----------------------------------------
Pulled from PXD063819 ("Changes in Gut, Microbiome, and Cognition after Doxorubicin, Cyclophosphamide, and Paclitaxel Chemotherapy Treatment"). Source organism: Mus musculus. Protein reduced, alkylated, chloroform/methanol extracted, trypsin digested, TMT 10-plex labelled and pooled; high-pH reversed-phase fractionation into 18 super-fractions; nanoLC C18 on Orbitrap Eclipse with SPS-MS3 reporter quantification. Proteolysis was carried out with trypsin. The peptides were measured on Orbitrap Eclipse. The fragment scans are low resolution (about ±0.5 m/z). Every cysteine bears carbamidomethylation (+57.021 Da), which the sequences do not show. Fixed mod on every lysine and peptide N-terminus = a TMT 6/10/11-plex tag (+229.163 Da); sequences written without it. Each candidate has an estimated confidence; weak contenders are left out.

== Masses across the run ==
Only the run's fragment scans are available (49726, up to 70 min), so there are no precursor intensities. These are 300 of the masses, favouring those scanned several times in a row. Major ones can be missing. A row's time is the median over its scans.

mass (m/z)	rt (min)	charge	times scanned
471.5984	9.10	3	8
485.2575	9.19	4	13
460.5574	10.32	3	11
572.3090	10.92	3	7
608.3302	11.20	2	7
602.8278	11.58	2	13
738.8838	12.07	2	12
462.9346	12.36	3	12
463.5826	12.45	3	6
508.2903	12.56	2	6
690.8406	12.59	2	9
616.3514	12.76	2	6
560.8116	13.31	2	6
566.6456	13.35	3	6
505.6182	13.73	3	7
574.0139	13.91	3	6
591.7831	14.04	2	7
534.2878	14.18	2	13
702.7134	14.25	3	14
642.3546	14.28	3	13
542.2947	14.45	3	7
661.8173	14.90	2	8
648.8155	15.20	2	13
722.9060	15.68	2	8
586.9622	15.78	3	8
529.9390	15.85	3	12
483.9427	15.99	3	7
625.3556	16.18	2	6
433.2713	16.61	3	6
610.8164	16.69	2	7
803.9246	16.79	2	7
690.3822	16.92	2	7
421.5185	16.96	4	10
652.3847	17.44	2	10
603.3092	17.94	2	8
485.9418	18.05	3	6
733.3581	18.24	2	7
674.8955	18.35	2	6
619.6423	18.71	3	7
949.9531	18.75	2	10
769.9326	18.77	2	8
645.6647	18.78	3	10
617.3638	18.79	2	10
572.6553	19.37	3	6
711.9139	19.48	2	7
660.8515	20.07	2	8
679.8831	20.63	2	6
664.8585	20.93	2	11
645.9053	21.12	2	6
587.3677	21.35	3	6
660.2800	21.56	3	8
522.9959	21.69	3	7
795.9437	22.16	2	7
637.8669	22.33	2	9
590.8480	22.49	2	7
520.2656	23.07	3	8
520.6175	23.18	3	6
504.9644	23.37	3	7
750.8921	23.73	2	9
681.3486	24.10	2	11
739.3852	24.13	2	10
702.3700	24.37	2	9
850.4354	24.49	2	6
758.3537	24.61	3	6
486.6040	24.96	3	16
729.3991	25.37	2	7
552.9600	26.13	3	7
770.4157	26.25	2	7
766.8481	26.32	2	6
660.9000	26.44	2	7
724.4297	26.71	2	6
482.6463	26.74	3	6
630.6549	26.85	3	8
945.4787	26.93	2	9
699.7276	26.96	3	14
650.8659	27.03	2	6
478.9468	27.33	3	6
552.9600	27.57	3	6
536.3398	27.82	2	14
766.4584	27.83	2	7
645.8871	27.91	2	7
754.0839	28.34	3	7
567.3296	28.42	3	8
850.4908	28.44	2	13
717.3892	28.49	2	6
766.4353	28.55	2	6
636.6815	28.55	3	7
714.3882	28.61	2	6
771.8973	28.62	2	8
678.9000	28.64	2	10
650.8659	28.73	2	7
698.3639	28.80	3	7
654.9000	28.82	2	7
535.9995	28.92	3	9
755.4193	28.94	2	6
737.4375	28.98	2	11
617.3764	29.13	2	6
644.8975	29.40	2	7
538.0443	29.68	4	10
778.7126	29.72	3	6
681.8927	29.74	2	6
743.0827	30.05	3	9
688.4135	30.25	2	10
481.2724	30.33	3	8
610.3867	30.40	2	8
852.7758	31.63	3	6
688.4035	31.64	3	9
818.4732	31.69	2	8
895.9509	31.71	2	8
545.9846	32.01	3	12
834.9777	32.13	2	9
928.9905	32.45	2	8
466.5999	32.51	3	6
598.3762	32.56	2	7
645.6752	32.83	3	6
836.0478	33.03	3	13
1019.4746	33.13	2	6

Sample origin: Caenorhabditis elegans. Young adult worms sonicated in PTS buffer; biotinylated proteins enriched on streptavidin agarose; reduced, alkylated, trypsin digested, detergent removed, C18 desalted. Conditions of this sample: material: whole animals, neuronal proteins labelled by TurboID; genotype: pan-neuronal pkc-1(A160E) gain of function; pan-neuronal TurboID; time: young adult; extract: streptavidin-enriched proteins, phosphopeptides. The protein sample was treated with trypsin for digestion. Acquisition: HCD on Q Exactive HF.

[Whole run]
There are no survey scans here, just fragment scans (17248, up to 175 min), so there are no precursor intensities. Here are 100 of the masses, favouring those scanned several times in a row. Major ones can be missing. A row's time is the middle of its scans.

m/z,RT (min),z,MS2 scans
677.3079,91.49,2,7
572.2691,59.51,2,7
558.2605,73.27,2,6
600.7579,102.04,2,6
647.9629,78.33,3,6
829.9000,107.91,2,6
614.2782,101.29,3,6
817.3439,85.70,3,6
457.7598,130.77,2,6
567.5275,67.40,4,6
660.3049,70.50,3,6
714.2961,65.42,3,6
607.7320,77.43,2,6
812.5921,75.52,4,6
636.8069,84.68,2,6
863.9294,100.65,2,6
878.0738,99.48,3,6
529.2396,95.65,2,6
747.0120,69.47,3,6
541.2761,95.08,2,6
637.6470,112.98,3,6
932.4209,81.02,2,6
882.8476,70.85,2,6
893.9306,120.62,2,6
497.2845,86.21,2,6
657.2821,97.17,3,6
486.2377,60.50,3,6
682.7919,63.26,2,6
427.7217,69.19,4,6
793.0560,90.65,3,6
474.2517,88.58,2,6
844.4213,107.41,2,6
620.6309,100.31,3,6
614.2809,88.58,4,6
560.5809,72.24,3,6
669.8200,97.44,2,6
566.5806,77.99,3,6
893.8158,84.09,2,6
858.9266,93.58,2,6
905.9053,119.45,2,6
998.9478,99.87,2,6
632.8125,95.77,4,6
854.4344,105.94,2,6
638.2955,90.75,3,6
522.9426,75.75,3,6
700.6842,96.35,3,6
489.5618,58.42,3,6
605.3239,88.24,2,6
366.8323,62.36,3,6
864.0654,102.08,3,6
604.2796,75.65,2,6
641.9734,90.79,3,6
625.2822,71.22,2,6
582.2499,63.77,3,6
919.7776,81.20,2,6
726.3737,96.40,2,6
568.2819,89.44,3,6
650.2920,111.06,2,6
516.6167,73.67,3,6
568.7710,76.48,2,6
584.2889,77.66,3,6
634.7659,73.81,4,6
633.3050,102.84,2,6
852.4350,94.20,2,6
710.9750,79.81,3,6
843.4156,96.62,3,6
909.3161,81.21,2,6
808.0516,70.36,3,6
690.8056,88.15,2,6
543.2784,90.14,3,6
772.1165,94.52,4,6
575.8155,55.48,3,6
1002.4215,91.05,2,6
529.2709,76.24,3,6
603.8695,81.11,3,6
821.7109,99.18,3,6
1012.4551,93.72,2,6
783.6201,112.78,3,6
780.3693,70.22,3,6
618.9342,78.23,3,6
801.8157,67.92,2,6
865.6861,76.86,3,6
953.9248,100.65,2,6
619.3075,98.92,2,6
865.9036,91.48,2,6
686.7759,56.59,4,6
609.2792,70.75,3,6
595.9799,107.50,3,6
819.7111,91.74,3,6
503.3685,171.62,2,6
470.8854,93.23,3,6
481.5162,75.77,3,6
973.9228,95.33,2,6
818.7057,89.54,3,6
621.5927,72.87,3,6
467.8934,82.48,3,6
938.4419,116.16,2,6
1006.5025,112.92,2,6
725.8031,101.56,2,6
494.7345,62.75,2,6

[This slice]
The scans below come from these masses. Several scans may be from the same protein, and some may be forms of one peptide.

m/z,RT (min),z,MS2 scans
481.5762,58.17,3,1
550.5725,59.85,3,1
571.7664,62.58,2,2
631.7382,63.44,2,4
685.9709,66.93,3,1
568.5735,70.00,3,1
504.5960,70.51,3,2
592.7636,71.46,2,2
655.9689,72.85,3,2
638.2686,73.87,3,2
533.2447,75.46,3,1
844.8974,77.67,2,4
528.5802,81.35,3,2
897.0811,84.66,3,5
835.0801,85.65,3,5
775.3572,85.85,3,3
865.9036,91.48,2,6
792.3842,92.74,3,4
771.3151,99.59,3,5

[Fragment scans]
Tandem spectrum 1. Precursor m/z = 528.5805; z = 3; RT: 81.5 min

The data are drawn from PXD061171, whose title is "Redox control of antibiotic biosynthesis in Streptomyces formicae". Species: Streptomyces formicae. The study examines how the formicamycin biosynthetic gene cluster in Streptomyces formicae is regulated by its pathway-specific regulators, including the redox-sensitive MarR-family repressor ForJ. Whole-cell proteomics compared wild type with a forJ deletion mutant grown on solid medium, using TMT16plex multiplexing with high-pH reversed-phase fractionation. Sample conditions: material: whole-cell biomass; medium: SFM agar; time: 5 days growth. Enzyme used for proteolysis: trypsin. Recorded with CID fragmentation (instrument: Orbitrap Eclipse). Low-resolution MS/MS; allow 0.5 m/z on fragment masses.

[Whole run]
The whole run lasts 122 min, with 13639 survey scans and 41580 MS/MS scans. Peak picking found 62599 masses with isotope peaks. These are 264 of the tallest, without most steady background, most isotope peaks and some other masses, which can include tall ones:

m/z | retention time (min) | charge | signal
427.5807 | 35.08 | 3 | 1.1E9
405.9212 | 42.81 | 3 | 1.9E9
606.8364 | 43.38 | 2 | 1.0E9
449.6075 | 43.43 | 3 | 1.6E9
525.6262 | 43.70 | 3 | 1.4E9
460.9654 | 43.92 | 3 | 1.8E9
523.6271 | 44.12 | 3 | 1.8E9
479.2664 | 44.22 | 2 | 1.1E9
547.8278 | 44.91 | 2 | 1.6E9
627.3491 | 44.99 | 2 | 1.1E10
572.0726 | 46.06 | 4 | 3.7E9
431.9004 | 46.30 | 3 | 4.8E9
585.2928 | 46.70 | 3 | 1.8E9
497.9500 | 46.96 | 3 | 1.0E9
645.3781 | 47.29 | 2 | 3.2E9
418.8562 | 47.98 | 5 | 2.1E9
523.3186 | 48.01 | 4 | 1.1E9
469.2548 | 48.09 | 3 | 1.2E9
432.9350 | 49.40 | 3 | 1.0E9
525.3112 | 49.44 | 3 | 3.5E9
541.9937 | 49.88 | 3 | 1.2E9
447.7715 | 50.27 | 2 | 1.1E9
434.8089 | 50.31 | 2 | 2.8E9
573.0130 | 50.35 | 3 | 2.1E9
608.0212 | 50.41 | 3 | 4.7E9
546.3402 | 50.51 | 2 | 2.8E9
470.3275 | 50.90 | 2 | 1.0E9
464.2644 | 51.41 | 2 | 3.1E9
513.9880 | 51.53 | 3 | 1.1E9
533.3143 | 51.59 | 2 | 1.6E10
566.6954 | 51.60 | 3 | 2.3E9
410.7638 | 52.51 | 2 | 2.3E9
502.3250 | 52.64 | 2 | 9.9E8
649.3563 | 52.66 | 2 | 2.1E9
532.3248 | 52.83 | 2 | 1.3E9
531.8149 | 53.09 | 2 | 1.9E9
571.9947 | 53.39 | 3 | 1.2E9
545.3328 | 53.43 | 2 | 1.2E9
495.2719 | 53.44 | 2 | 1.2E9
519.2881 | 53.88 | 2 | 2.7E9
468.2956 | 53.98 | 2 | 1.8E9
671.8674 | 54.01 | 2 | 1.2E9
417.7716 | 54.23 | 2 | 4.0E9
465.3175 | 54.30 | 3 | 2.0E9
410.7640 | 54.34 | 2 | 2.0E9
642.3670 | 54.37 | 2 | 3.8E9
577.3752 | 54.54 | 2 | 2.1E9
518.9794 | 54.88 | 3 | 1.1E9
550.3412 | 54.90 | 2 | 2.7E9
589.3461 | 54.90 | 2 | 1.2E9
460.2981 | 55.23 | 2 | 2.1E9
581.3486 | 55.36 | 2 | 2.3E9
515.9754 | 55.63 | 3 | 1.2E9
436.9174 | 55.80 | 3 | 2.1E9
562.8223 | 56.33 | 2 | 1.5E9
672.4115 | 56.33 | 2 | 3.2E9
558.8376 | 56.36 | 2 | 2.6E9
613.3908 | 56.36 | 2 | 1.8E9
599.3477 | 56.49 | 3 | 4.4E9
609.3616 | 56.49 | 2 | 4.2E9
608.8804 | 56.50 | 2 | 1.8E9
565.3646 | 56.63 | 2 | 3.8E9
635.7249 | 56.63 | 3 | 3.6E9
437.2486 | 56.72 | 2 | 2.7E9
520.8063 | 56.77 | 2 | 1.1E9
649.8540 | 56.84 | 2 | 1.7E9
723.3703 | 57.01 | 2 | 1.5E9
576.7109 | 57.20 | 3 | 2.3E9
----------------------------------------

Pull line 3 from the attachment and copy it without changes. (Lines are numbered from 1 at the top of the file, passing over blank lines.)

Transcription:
Only the run's fragment scans are available (49726, up to 70 min), so there are no precursor intensities. These are 300 of the masses, favouring those scanned several times in a row. Major ones can be missing. A row's time is the median over its scans.